Mukasey's Bid on Crack Releases Is Denied
The attorney general sought legislation to cancel sentencing rules that he said could put dangerous criminals on the streets. A senator accuses him of rousing public fear.
WASHINGTON -- Senate Democrats on Tuesday rebuffed Atty. Gen. Michael B. Mukasey's request for legislation that would cancel the U.S. Sentencing Commission's recent decision to retroactively apply lower jail terms to as many as 19,500 crack cocaine offenders sentenced under tough "war on drugs" legislation from the 1980s.
About 1,600 of those inmates will be eligible to apply for reduced sentences this year, according to the commission. The new guidelines take effect March 3.
Mukasey asked last week that the new recommendations be rolled back, arguing that applications for reductions in sentences could flood the federal courts and put dangerous criminals on the streets.
But during Tuesday's Senate hearing before the judiciary subcommittee on crime and drugs, Sen. Patrick J. Leahy (D-Vt.) accused Mukasey of creating public fear that "dangerous drug offenders will be instantaneously and automatically set free to prey on hapless communities."
Current federal law requires that a powdered cocaine offender possess 100 times more of the drug than a crack cocaine offender to receive the same sentence. For example, 500 grams of powdered cocaine -- but only 5 grams of crack -- calls for a mandatory minimum sentence of five years.
The original disparity stems from the 1986 Anti-Drug Abuse Act, which was enacted amid fears that the smoked drug was more addictive than its powdered counterpart and thus was more likely to be associated with violent crime.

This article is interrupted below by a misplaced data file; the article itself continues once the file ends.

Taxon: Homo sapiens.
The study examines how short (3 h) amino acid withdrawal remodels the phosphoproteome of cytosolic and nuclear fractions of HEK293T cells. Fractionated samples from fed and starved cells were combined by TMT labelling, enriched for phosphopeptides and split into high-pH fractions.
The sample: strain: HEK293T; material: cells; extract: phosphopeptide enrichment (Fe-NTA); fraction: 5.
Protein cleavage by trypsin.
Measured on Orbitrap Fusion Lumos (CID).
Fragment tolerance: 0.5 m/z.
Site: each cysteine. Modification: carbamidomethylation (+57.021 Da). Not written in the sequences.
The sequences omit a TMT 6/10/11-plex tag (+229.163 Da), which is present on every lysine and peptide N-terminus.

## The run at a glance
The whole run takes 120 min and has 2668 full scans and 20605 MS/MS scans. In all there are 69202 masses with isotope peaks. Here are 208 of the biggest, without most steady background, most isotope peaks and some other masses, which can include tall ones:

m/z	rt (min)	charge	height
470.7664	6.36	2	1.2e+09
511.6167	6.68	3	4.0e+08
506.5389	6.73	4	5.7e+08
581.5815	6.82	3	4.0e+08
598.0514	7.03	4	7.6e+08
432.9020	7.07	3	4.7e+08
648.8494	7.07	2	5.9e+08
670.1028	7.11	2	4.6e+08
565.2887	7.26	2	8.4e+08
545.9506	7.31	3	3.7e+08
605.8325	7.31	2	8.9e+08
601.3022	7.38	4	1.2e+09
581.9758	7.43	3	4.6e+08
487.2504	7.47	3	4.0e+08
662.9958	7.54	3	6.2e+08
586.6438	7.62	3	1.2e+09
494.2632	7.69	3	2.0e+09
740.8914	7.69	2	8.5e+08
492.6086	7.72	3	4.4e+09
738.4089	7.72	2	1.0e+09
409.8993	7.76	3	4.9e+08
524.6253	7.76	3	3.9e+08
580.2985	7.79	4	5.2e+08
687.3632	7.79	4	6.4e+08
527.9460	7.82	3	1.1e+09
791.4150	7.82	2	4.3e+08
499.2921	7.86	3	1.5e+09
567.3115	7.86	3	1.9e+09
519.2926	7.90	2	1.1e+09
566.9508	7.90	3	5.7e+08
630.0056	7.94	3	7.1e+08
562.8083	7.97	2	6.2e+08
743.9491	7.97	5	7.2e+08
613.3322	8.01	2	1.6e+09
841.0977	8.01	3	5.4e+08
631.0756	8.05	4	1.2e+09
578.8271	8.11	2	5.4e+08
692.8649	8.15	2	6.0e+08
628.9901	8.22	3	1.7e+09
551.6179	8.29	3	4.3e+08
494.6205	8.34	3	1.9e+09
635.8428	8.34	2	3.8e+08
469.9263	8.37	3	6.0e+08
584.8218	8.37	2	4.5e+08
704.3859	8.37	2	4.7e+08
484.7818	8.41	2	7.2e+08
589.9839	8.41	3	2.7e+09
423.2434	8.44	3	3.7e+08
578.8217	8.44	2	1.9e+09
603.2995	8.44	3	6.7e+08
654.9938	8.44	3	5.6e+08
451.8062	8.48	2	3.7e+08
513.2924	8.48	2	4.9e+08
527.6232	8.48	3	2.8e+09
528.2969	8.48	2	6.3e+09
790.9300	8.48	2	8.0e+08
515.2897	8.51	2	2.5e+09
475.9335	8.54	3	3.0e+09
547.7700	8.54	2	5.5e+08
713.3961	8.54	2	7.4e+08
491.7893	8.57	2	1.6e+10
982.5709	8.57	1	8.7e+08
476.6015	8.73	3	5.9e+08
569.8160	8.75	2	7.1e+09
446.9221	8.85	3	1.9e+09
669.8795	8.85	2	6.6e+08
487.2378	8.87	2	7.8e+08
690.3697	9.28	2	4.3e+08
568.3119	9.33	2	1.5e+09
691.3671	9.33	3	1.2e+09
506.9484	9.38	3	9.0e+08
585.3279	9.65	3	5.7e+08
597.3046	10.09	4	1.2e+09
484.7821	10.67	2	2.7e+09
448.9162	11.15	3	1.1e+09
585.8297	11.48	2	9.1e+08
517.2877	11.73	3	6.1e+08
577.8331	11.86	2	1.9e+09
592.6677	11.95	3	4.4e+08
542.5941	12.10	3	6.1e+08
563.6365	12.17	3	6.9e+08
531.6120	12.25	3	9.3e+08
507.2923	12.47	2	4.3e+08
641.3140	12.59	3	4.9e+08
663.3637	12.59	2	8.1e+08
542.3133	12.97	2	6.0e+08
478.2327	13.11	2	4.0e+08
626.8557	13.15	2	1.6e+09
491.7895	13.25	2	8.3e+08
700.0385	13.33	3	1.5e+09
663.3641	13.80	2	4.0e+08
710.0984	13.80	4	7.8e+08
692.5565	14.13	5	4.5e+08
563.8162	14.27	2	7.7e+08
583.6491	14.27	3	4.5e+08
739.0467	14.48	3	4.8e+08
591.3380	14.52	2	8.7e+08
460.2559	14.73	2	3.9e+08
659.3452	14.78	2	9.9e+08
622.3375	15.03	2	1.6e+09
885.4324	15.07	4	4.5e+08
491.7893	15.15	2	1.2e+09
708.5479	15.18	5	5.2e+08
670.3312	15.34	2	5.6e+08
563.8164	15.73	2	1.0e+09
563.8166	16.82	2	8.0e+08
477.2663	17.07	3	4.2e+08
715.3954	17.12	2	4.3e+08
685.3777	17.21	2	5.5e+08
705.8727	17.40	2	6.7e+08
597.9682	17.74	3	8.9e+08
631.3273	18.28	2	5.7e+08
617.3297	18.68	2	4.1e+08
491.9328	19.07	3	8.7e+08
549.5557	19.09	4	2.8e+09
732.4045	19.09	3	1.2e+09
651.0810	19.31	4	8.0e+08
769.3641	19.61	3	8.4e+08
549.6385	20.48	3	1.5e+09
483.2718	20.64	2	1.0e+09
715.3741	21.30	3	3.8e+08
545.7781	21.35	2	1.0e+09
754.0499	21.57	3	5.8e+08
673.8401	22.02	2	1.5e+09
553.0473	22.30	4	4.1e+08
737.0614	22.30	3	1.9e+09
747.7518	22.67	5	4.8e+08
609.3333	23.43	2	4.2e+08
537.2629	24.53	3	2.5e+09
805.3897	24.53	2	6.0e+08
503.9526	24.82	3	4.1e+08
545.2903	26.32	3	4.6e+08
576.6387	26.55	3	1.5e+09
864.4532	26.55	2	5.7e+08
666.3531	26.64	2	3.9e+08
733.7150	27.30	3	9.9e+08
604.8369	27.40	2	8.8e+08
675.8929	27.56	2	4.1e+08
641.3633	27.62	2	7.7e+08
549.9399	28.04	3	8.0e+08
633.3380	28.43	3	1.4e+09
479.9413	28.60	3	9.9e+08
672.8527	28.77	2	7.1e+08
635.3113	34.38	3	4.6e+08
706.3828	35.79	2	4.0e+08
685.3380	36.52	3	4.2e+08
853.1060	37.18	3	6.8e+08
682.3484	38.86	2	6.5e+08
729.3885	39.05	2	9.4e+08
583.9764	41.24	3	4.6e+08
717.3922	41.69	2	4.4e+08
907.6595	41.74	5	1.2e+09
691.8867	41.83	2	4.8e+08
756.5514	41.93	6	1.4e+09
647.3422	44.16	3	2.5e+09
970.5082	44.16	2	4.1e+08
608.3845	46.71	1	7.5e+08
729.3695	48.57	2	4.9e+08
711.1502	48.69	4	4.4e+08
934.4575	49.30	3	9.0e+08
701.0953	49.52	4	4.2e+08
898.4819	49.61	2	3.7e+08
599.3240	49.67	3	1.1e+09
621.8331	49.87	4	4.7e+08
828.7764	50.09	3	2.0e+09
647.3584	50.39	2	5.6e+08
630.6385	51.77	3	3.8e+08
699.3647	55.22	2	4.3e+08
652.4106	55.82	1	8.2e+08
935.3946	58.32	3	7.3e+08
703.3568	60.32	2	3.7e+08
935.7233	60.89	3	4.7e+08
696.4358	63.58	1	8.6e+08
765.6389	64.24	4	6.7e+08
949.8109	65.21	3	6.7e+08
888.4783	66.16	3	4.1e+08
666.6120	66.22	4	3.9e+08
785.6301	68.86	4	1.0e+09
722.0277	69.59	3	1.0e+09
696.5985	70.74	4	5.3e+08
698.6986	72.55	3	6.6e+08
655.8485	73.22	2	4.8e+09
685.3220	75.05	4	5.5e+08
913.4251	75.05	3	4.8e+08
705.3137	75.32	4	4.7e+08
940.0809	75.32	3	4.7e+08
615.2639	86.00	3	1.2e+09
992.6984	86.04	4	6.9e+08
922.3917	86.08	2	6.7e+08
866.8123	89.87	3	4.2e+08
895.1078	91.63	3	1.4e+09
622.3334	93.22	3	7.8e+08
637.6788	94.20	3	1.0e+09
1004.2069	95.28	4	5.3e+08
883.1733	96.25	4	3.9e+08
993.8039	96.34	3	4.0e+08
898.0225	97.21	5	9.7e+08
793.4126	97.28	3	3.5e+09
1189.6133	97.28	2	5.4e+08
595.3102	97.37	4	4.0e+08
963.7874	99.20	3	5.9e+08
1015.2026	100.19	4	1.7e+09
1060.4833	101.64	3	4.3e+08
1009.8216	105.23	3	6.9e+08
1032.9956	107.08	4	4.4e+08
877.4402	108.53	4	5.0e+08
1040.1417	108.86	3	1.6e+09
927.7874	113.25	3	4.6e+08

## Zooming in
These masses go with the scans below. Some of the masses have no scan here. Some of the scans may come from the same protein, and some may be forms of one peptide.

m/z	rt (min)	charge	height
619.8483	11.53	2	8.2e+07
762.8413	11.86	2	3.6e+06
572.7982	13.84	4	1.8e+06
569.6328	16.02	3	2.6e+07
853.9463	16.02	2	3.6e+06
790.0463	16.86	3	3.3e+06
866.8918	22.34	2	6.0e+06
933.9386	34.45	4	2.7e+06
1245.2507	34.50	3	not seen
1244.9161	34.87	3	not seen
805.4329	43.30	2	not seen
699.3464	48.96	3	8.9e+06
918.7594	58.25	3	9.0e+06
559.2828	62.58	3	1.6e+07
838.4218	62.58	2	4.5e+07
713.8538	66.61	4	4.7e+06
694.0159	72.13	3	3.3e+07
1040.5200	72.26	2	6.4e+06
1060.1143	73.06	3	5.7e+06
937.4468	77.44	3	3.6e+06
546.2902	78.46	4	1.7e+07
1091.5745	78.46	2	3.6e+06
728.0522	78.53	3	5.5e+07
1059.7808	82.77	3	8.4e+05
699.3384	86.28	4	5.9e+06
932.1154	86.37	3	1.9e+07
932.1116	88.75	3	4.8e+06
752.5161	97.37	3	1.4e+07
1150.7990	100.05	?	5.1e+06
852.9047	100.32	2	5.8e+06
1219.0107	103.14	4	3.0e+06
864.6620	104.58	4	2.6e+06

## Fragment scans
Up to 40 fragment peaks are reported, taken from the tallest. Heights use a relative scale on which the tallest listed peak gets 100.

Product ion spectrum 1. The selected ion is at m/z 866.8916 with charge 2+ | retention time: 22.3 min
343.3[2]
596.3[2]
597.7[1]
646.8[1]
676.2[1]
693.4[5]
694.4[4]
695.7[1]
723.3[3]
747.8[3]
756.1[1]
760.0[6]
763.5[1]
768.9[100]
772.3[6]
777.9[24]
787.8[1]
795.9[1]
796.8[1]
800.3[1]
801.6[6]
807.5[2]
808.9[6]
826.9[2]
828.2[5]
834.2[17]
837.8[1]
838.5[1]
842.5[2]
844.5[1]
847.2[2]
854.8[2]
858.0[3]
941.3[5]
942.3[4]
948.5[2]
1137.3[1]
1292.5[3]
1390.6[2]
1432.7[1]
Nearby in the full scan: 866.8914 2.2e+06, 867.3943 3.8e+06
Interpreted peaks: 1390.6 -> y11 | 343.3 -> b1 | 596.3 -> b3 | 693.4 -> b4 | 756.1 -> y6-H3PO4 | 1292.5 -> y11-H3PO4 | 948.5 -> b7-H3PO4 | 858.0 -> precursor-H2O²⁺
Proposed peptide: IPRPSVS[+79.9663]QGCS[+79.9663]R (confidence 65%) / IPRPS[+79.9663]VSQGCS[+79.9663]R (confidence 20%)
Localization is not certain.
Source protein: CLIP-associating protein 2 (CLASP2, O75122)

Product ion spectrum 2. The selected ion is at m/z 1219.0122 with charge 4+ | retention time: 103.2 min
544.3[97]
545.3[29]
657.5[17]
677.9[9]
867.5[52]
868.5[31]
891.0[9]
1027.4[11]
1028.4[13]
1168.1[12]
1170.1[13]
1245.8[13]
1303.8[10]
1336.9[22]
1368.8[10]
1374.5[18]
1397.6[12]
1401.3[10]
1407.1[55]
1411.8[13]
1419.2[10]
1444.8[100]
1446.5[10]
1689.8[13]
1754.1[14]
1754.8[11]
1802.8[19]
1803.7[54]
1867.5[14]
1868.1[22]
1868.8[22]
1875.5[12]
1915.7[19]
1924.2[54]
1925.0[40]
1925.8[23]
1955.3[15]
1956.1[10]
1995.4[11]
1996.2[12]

"No other drug is punished by mode of ingestion," James E. Felman, a Florida criminal lawyer and chairman of the American Bar Assn. sentencing committee, told the panel Tuesday.
"Our intentions were good," said Sen. Joseph R. Biden Jr. (D-Del.), who drafted the 1986 act. "A lot of our information turns out to be not as good as our intentions."
Three federal appellate districts, all in the South, will be disproportionately affected by appeals for reductions in sentences, saidGretchen C.F. Shappert, the U.S. attorney for the Western District of North Carolina, who represented the Justice Department at Tuesday's hearing. But judges and public defenders told the senators that they could handle the caseload.
Biden has sponsored legislation to reduce the distinction between crack and powdered cocaine when judges impose a sentence. Shappert said that keeping such a distinction was necessary to protect communities.
"We don't want to just cut off the head of the beast. We want to take out the whole operation," she said.
© 2008 The Los Angeles Times